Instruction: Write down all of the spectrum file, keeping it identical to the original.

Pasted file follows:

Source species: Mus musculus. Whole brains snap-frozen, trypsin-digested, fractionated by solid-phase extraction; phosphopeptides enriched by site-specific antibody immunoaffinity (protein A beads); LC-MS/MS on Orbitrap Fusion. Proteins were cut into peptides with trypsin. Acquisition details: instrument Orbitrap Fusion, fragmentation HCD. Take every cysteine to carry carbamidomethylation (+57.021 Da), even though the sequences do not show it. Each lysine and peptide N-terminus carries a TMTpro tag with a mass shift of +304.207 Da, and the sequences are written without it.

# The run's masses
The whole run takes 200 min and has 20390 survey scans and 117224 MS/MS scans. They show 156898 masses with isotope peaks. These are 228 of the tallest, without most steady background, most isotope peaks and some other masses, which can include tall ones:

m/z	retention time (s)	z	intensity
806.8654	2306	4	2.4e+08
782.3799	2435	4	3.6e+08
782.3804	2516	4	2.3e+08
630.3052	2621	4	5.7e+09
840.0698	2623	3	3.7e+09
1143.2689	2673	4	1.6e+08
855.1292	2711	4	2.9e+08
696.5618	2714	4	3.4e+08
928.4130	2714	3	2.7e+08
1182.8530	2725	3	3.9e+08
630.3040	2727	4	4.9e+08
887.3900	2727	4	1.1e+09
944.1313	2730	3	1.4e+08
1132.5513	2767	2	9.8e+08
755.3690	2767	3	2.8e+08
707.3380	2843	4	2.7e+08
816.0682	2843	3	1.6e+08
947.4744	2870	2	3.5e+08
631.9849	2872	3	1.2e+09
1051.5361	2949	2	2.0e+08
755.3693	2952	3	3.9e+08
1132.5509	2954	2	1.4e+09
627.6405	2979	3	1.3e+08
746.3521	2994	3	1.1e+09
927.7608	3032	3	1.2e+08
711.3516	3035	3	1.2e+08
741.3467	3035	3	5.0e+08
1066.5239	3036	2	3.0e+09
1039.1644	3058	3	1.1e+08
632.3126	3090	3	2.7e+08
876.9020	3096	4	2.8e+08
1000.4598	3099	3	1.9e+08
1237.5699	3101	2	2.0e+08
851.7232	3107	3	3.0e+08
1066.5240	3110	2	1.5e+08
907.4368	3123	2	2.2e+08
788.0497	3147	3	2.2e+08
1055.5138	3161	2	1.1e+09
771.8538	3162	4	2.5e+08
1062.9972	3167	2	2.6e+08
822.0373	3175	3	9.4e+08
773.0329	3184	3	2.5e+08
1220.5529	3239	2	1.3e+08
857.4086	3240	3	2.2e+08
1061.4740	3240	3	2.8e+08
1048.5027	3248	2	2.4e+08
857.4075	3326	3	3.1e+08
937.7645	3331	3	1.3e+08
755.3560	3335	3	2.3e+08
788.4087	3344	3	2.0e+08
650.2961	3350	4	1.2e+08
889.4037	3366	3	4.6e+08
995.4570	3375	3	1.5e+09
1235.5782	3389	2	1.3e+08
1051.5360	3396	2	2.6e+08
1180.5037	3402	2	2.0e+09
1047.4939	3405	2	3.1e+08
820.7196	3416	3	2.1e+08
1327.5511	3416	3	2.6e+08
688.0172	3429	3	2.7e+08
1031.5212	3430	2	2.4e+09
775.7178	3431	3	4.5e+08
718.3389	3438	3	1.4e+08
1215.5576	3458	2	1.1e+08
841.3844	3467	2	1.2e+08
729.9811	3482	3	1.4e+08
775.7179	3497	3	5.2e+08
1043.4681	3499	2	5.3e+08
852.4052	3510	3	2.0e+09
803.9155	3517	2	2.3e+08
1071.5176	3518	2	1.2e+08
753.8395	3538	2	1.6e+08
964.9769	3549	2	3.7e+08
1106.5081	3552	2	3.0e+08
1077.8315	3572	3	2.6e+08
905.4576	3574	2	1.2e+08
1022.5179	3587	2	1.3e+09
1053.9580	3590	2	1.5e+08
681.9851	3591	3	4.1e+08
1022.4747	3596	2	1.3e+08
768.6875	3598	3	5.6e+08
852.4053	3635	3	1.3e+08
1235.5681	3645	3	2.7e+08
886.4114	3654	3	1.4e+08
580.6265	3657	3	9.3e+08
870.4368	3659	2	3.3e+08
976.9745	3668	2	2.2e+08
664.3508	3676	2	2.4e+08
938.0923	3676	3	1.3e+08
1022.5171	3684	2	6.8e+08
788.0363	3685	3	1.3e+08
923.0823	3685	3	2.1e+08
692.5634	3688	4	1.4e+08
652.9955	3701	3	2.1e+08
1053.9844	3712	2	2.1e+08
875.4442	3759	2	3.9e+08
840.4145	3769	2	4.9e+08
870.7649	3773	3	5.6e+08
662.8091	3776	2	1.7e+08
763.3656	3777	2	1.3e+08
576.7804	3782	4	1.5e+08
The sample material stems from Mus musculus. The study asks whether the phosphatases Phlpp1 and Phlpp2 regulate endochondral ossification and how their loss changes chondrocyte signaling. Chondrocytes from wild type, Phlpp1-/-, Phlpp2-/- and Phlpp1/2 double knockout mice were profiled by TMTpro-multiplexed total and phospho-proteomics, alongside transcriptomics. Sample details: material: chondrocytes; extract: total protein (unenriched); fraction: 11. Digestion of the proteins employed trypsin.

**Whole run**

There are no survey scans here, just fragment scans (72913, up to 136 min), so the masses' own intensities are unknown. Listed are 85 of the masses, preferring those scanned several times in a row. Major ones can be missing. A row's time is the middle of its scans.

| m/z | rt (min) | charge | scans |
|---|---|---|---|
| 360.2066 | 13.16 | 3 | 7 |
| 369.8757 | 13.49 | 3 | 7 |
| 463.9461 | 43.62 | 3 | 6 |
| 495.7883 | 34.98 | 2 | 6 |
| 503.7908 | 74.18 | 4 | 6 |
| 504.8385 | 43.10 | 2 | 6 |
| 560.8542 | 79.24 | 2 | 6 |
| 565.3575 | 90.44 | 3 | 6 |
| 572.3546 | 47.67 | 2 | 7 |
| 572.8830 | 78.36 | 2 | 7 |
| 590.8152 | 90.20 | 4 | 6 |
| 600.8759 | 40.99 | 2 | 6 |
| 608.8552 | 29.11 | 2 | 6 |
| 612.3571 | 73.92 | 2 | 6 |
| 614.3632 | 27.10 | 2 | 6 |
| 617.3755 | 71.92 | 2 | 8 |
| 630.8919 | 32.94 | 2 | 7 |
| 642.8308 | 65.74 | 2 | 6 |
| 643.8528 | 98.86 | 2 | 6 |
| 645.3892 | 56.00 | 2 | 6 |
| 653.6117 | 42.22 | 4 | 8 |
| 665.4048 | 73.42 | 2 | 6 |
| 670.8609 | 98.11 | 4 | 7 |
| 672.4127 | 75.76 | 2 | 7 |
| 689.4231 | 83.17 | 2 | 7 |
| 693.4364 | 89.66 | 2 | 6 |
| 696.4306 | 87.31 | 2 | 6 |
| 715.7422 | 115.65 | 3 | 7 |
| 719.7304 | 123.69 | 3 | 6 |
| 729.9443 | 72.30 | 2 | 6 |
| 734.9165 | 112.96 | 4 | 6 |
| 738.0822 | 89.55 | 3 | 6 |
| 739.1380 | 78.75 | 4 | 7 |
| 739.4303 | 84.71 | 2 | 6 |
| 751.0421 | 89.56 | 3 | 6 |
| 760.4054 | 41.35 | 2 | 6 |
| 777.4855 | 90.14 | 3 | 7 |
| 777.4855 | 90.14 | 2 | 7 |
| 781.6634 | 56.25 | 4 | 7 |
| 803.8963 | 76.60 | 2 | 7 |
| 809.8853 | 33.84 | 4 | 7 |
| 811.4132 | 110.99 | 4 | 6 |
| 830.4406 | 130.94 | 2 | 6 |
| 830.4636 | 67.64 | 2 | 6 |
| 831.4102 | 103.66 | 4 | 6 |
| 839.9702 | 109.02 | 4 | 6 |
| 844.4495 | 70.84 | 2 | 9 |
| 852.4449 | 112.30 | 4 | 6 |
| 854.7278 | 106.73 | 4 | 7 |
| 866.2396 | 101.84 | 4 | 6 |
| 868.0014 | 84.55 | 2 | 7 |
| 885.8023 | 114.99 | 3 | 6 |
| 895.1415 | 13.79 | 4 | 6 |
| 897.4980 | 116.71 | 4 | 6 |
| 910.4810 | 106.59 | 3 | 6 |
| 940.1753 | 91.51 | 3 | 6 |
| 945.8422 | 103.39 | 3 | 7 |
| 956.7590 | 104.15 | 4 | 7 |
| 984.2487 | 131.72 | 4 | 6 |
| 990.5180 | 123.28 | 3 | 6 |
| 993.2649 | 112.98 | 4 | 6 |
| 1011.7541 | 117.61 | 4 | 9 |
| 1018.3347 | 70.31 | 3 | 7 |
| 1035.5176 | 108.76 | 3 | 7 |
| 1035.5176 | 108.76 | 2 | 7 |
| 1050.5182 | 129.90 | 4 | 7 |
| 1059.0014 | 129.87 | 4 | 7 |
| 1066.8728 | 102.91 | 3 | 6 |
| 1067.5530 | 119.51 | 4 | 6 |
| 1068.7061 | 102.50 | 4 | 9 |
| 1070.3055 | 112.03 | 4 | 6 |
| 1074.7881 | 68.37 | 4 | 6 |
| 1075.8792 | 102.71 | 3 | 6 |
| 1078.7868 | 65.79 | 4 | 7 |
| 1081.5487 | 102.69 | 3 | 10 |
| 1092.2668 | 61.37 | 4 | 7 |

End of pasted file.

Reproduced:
Source species: Mus musculus. Whole brains snap-frozen, trypsin-digested, fractionated by solid-phase extraction; phosphopeptides enriched by site-specific antibody immunoaffinity (protein A beads); LC-MS/MS on Orbitrap Fusion. Proteins were cut into peptides with trypsin. Acquisition details: instrument Orbitrap Fusion, fragmentation HCD. Take every cysteine to carry carbamidomethylation (+57.021 Da), even though the sequences do not show it. Each lysine and peptide N-terminus carries a TMTpro tag with a mass shift of +304.207 Da, and the sequences are written without it.

# The run's masses
The whole run takes 200 min and has 20390 survey scans and 117224 MS/MS scans. They show 156898 masses with isotope peaks. These are 228 of the tallest, without most steady background, most isotope peaks and some other masses, which can include tall ones:

m/z	retention time (s)	z	intensity
806.8654	2306	4	2.4e+08
782.3799	2435	4	3.6e+08
782.3804	2516	4	2.3e+08
630.3052	2621	4	5.7e+09
840.0698	2623	3	3.7e+09
1143.2689	2673	4	1.6e+08
855.1292	2711	4	2.9e+08
696.5618	2714	4	3.4e+08
928.4130	2714	3	2.7e+08
1182.8530	2725	3	3.9e+08
630.3040	2727	4	4.9e+08
887.3900	2727	4	1.1e+09
944.1313	2730	3	1.4e+08
1132.5513	2767	2	9.8e+08
755.3690	2767	3	2.8e+08
707.3380	2843	4	2.7e+08
816.0682	2843	3	1.6e+08
947.4744	2870	2	3.5e+08
631.9849	2872	3	1.2e+09
1051.5361	2949	2	2.0e+08
755.3693	2952	3	3.9e+08
1132.5509	2954	2	1.4e+09
627.6405	2979	3	1.3e+08
746.3521	2994	3	1.1e+09
927.7608	3032	3	1.2e+08
711.3516	3035	3	1.2e+08
741.3467	3035	3	5.0e+08
1066.5239	3036	2	3.0e+09
1039.1644	3058	3	1.1e+08
632.3126	3090	3	2.7e+08
876.9020	3096	4	2.8e+08
1000.4598	3099	3	1.9e+08
1237.5699	3101	2	2.0e+08
851.7232	3107	3	3.0e+08
1066.5240	3110	2	1.5e+08
907.4368	3123	2	2.2e+08
788.0497	3147	3	2.2e+08
1055.5138	3161	2	1.1e+09
771.8538	3162	4	2.5e+08
1062.9972	3167	2	2.6e+08
822.0373	3175	3	9.4e+08
773.0329	3184	3	2.5e+08
1220.5529	3239	2	1.3e+08
857.4086	3240	3	2.2e+08
1061.4740	3240	3	2.8e+08
1048.5027	3248	2	2.4e+08
857.4075	3326	3	3.1e+08
937.7645	3331	3	1.3e+08
755.3560	3335	3	2.3e+08
788.4087	3344	3	2.0e+08
650.2961	3350	4	1.2e+08
889.4037	3366	3	4.6e+08
995.4570	3375	3	1.5e+09
1235.5782	3389	2	1.3e+08
1051.5360	3396	2	2.6e+08
1180.5037	3402	2	2.0e+09
1047.4939	3405	2	3.1e+08
820.7196	3416	3	2.1e+08
1327.5511	3416	3	2.6e+08
688.0172	3429	3	2.7e+08
1031.5212	3430	2	2.4e+09
775.7178	3431	3	4.5e+08
718.3389	3438	3	1.4e+08
1215.5576	3458	2	1.1e+08
841.3844	3467	2	1.2e+08
729.9811	3482	3	1.4e+08
775.7179	3497	3	5.2e+08
1043.4681	3499	2	5.3e+08
852.4052	3510	3	2.0e+09
803.9155	3517	2	2.3e+08
1071.5176	3518	2	1.2e+08
753.8395	3538	2	1.6e+08
964.9769	3549	2	3.7e+08
1106.5081	3552	2	3.0e+08
1077.8315	3572	3	2.6e+08
905.4576	3574	2	1.2e+08
1022.5179	3587	2	1.3e+09
1053.9580	3590	2	1.5e+08
681.9851	3591	3	4.1e+08
1022.4747	3596	2	1.3e+08
768.6875	3598	3	5.6e+08
852.4053	3635	3	1.3e+08
1235.5681	3645	3	2.7e+08
886.4114	3654	3	1.4e+08
580.6265	3657	3	9.3e+08
870.4368	3659	2	3.3e+08
976.9745	3668	2	2.2e+08
664.3508	3676	2	2.4e+08
938.0923	3676	3	1.3e+08
1022.5171	3684	2	6.8e+08
788.0363	3685	3	1.3e+08
923.0823	3685	3	2.1e+08
692.5634	3688	4	1.4e+08
652.9955	3701	3	2.1e+08
1053.9844	3712	2	2.1e+08
875.4442	3759	2	3.9e+08
840.4145	3769	2	4.9e+08
870.7649	3773	3	5.6e+08
662.8091	3776	2	1.7e+08
763.3656	3777	2	1.3e+08
576.7804	3782	4	1.5e+08
The sample material stems from Mus musculus. The study asks whether the phosphatases Phlpp1 and Phlpp2 regulate endochondral ossification and how their loss changes chondrocyte signaling. Chondrocytes from wild type, Phlpp1-/-, Phlpp2-/- and Phlpp1/2 double knockout mice were profiled by TMTpro-multiplexed total and phospho-proteomics, alongside transcriptomics. Sample details: material: chondrocytes; extract: total protein (unenriched); fraction: 11. Digestion of the proteins employed trypsin.

**Whole run**

There are no survey scans here, just fragment scans (72913, up to 136 min), so the masses' own intensities are unknown. Listed are 85 of the masses, preferring those scanned several times in a row. Major ones can be missing. A row's time is the middle of its scans.

| m/z | rt (min) | charge | scans |
|---|---|---|---|
| 360.2066 | 13.16 | 3 | 7 |
| 369.8757 | 13.49 | 3 | 7 |
| 463.9461 | 43.62 | 3 | 6 |
| 495.7883 | 34.98 | 2 | 6 |
| 503.7908 | 74.18 | 4 | 6 |
| 504.8385 | 43.10 | 2 | 6 |
| 560.8542 | 79.24 | 2 | 6 |
| 565.3575 | 90.44 | 3 | 6 |
| 572.3546 | 47.67 | 2 | 7 |
| 572.8830 | 78.36 | 2 | 7 |
| 590.8152 | 90.20 | 4 | 6 |
| 600.8759 | 40.99 | 2 | 6 |
| 608.8552 | 29.11 | 2 | 6 |
| 612.3571 | 73.92 | 2 | 6 |
| 614.3632 | 27.10 | 2 | 6 |
| 617.3755 | 71.92 | 2 | 8 |
| 630.8919 | 32.94 | 2 | 7 |
| 642.8308 | 65.74 | 2 | 6 |
| 643.8528 | 98.86 | 2 | 6 |
| 645.3892 | 56.00 | 2 | 6 |
| 653.6117 | 42.22 | 4 | 8 |
| 665.4048 | 73.42 | 2 | 6 |
| 670.8609 | 98.11 | 4 | 7 |
| 672.4127 | 75.76 | 2 | 7 |
| 689.4231 | 83.17 | 2 | 7 |
| 693.4364 | 89.66 | 2 | 6 |
| 696.4306 | 87.31 | 2 | 6 |
| 715.7422 | 115.65 | 3 | 7 |
| 719.7304 | 123.69 | 3 | 6 |
| 729.9443 | 72.30 | 2 | 6 |
| 734.9165 | 112.96 | 4 | 6 |
| 738.0822 | 89.55 | 3 | 6 |
| 739.1380 | 78.75 | 4 | 7 |
| 739.4303 | 84.71 | 2 | 6 |
| 751.0421 | 89.56 | 3 | 6 |
| 760.4054 | 41.35 | 2 | 6 |
| 777.4855 | 90.14 | 3 | 7 |
| 777.4855 | 90.14 | 2 | 7 |
| 781.6634 | 56.25 | 4 | 7 |
| 803.8963 | 76.60 | 2 | 7 |
| 809.8853 | 33.84 | 4 | 7 |
| 811.4132 | 110.99 | 4 | 6 |
| 830.4406 | 130.94 | 2 | 6 |
| 830.4636 | 67.64 | 2 | 6 |
| 831.4102 | 103.66 | 4 | 6 |
| 839.9702 | 109.02 | 4 | 6 |
| 844.4495 | 70.84 | 2 | 9 |
| 852.4449 | 112.30 | 4 | 6 |
| 854.7278 | 106.73 | 4 | 7 |
| 866.2396 | 101.84 | 4 | 6 |
| 868.0014 | 84.55 | 2 | 7 |
| 885.8023 | 114.99 | 3 | 6 |
| 895.1415 | 13.79 | 4 | 6 |
| 897.4980 | 116.71 | 4 | 6 |
| 910.4810 | 106.59 | 3 | 6 |
| 940.1753 | 91.51 | 3 | 6 |
| 945.8422 | 103.39 | 3 | 7 |
| 956.7590 | 104.15 | 4 | 7 |
| 984.2487 | 131.72 | 4 | 6 |
| 990.5180 | 123.28 | 3 | 6 |
| 993.2649 | 112.98 | 4 | 6 |
| 1011.7541 | 117.61 | 4 | 9 |
| 1018.3347 | 70.31 | 3 | 7 |
| 1035.5176 | 108.76 | 3 | 7 |
| 1035.5176 | 108.76 | 2 | 7 |
| 1050.5182 | 129.90 | 4 | 7 |
| 1059.0014 | 129.87 | 4 | 7 |
| 1066.8728 | 102.91 | 3 | 6 |
| 1067.5530 | 119.51 | 4 | 6 |
| 1068.7061 | 102.50 | 4 | 9 |
| 1070.3055 | 112.03 | 4 | 6 |
| 1074.7881 | 68.37 | 4 | 6 |
| 1075.8792 | 102.71 | 3 | 6 |
| 1078.7868 | 65.79 | 4 | 7 |
| 1081.5487 | 102.69 | 3 | 10 |
| 1092.2668 | 61.37 | 4 | 7 |